Sunday, October 28, 2012

Mass vs. Class

By Anant Mathur (October 28, 2012)

Many times films are released and put into a mass or class category by reviewers, producers, distributors and/or trade analysts. So, what is the difference between a class and mass film and why does it matter?

Well, for starters a mass film is basically a film that appeals to everyone from the lower classes, to children, to women. Lower classes, children and women tend to be more impressionable than the upper more educated class of people. Therefore, mass films tend to be less intellectual and more comedic in their senses and approach. Take for example films like Dabangg, Housefull and Sholay, these are clearly - leave your brain at home and come be entertained for two hours - type mass entertainers. Usually, mass films have catchy dialogue and memorable songs which the audience can recite repeatedly.

A class film on the other hand tends to deal with a specific type of topic for a relatively smaller audience, sometimes even a niche audience, as compared to a mass film. At times the subject of these films may only appeal to women or to the highly educated and more influential upper class. Mass films may also be made by a smaller production house than a class film which usually has a mega budget and reaches a much larger audience.

So, why does it matter if a film is a class film or a mass film? Well, it may not matter to the audience but it does make a huge difference to the distributor and producer. You see, when a class film is released it's on a much bigger scale than a class film.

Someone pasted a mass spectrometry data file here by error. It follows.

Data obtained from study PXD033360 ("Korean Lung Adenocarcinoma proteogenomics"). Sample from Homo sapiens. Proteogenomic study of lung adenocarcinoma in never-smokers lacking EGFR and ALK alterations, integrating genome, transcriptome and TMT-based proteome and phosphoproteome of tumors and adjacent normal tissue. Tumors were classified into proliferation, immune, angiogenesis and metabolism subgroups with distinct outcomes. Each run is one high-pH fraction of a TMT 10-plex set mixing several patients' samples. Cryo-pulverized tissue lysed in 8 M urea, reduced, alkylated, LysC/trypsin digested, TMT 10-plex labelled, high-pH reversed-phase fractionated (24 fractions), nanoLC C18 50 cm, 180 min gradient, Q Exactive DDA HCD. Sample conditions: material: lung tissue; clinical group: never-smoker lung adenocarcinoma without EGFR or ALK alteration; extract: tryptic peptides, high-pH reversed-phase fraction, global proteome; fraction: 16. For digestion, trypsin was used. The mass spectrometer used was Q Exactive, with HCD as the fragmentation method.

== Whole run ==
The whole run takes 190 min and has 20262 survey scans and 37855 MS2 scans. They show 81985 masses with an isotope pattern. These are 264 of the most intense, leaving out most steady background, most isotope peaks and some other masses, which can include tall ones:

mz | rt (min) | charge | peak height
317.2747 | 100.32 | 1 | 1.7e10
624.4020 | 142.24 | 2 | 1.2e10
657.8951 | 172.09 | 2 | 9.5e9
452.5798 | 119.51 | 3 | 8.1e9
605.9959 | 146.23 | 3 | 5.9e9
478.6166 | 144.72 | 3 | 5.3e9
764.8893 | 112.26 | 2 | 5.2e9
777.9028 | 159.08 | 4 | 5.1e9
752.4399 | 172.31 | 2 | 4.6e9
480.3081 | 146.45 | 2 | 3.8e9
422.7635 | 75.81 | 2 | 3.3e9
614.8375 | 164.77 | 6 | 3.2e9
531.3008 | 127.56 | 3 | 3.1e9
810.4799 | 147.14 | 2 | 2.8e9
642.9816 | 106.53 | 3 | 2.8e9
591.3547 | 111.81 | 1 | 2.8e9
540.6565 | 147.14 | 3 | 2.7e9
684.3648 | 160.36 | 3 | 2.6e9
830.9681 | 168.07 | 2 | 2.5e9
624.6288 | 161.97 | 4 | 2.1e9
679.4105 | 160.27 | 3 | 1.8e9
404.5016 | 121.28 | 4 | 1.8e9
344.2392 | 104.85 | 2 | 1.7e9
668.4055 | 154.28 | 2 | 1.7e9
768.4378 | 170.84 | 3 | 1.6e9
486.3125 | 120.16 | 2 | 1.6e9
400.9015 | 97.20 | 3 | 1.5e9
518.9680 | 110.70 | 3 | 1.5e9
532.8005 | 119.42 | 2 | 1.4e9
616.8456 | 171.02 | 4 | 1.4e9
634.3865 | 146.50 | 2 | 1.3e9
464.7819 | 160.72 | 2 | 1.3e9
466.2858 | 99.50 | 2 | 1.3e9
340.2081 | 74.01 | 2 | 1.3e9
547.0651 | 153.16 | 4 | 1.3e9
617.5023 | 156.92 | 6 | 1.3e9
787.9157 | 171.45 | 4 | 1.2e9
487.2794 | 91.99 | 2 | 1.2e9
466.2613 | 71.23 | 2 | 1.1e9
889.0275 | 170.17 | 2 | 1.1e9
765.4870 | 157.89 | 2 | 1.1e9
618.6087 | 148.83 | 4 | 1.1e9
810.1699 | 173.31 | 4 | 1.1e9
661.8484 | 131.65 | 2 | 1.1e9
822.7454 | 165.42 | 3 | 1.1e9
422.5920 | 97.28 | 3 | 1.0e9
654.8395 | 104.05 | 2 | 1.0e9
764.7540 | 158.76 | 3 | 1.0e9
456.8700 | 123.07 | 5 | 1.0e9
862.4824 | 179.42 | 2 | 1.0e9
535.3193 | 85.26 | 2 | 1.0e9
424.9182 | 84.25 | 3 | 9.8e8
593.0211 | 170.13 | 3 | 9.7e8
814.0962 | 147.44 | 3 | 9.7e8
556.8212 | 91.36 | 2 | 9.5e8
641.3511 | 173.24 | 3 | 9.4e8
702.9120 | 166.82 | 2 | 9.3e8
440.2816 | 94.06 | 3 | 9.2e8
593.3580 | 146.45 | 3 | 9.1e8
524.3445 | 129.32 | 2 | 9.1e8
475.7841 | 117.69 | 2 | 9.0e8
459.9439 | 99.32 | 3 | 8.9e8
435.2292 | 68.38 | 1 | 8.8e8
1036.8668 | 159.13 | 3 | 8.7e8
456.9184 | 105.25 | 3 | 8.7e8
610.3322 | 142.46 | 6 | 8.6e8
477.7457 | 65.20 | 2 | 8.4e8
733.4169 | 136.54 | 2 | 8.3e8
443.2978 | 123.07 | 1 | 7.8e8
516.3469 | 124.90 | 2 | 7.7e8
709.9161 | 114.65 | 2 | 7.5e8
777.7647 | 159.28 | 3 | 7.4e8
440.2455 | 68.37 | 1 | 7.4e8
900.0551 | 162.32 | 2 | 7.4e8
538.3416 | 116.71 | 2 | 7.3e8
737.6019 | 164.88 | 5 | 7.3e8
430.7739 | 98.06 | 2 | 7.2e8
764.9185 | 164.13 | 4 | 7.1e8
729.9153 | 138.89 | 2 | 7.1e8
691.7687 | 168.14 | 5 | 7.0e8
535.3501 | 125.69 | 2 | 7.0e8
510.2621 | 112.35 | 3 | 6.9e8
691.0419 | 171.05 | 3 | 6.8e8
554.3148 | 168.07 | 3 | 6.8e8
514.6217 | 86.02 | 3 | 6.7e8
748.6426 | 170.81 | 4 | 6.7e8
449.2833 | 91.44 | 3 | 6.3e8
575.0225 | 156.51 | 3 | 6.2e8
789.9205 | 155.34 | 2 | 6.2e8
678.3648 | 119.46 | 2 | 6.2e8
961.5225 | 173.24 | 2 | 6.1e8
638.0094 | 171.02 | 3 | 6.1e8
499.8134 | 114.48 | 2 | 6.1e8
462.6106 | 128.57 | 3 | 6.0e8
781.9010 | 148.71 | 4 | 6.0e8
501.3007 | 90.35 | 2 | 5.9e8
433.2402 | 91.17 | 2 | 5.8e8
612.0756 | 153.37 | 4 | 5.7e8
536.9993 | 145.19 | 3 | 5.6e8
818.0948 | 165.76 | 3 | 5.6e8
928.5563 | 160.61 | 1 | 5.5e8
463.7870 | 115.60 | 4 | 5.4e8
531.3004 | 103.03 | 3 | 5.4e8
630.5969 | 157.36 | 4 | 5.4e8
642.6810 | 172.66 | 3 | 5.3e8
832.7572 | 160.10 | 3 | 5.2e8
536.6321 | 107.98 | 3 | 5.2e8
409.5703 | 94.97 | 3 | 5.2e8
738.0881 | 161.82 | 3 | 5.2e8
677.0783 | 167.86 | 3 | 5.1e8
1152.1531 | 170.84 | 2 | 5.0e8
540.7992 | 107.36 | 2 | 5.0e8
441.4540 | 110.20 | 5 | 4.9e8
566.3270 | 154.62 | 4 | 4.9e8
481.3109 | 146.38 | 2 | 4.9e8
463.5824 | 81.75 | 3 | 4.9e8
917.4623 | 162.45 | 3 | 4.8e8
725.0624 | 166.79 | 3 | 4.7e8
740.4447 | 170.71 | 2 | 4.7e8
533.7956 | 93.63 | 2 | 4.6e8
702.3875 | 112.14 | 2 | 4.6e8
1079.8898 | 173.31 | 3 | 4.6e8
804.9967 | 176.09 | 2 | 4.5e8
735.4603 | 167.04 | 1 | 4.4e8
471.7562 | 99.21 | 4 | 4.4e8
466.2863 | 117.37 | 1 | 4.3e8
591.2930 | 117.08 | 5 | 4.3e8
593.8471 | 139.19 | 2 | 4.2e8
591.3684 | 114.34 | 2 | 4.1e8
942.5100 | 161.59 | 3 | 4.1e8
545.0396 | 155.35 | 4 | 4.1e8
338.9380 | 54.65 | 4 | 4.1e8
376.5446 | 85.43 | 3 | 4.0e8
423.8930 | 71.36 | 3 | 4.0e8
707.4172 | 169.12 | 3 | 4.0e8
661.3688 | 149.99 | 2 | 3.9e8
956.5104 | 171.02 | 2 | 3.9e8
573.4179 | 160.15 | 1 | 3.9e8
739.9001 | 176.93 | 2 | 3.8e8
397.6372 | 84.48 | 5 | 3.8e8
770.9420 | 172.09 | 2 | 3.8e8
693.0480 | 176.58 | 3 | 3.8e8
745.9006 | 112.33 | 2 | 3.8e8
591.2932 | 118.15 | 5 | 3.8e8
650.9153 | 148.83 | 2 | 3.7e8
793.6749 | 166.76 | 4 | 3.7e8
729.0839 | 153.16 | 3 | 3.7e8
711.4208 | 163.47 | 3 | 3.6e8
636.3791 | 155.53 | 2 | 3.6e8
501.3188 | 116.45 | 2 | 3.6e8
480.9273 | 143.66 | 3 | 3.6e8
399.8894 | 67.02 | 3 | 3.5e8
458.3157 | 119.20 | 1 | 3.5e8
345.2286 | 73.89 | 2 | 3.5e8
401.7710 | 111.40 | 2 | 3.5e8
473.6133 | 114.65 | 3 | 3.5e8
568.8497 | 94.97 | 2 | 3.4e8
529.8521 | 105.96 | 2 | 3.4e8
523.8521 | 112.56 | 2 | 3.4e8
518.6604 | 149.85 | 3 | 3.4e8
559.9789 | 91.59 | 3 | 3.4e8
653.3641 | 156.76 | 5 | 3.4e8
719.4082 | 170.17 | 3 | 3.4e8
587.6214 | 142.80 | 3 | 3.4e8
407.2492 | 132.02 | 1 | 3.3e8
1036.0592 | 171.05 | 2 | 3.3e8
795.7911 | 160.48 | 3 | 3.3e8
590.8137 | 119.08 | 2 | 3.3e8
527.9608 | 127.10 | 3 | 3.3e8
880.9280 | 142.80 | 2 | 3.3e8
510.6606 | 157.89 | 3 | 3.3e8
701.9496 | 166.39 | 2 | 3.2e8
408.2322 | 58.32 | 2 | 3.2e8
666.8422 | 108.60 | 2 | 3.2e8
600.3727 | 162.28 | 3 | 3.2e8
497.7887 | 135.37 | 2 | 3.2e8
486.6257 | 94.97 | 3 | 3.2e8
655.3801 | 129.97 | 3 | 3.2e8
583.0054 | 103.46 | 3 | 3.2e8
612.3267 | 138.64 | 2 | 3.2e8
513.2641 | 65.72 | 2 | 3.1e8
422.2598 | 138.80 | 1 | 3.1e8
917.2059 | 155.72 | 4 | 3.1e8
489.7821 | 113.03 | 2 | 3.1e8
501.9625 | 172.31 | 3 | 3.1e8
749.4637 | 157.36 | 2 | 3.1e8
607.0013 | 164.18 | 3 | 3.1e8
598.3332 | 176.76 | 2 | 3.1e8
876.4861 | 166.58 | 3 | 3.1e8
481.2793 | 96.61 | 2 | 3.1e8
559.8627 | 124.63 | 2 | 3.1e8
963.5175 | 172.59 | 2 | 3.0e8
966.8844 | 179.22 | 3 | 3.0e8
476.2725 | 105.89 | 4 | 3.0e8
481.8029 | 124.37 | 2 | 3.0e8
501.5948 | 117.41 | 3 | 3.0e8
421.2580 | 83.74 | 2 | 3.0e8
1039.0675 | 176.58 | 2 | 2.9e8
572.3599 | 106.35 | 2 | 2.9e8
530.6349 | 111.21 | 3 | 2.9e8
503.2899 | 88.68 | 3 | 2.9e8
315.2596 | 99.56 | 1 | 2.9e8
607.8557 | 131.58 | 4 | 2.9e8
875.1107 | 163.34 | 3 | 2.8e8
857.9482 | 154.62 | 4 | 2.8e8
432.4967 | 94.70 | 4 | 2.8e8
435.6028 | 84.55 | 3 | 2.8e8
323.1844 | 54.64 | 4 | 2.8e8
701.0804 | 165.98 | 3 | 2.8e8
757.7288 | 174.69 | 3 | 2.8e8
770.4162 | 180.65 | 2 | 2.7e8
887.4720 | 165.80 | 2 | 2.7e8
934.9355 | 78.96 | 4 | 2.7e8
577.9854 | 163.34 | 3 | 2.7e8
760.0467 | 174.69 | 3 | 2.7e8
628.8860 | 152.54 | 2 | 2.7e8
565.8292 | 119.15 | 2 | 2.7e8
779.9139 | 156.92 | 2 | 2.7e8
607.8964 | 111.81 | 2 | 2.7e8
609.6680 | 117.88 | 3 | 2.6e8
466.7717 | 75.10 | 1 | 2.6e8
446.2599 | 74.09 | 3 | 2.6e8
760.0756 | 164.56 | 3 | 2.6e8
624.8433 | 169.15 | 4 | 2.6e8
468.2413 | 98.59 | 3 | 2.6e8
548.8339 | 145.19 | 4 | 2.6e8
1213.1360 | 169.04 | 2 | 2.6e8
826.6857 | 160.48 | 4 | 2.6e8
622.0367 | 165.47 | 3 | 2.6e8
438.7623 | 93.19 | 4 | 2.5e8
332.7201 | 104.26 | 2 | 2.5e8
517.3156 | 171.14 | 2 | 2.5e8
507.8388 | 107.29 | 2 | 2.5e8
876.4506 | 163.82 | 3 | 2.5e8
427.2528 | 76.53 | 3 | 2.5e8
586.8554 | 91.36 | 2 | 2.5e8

Because the audience is many folds larger the distributor needs to know exactly how many screens to release the film on in order to recover their cost as quickly as possible. It makes a huge difference to the distributor if he's releasing the film on 200 screens or 2500 screens. If a distributor is releasing a film on 2500 screens his advertising has to be much more aggressive than for a film releasing on 200 screens, this also increases his advertising budget. These costs are the primary reason why films are divided into these segments.

© Anant Mathur. All Rights Reserved.

Monday, October 22, 2012

Yash Chopra - Jab Tak Thi Jaan...

By Anant Mathur (October 22, 2012)  

It is unfortunate for film fans that Yash Chopra, the king of romance, will not be around to witness the spectacular release of his final directorial venture Jab Tak Hai Jaan. Sadly, Mr. Chopra passed away yesterday, due to dengue, just weeks before the release of his final film.

It was less than a month ago that he celebrated his 80th birthday and announced his retirement from film direction. In his 53 year career, Yash Chopra has given us many memorable films most of which were huge box office successes. He directed 22 films in all including box office smashers like Dhool Ka Phool, Waqt, Deewaar, Veer-Zaara, Silsila, Dil To Pagal Hai, Darr, Kabhi Kabhie, Chandni and Kaala Patthar.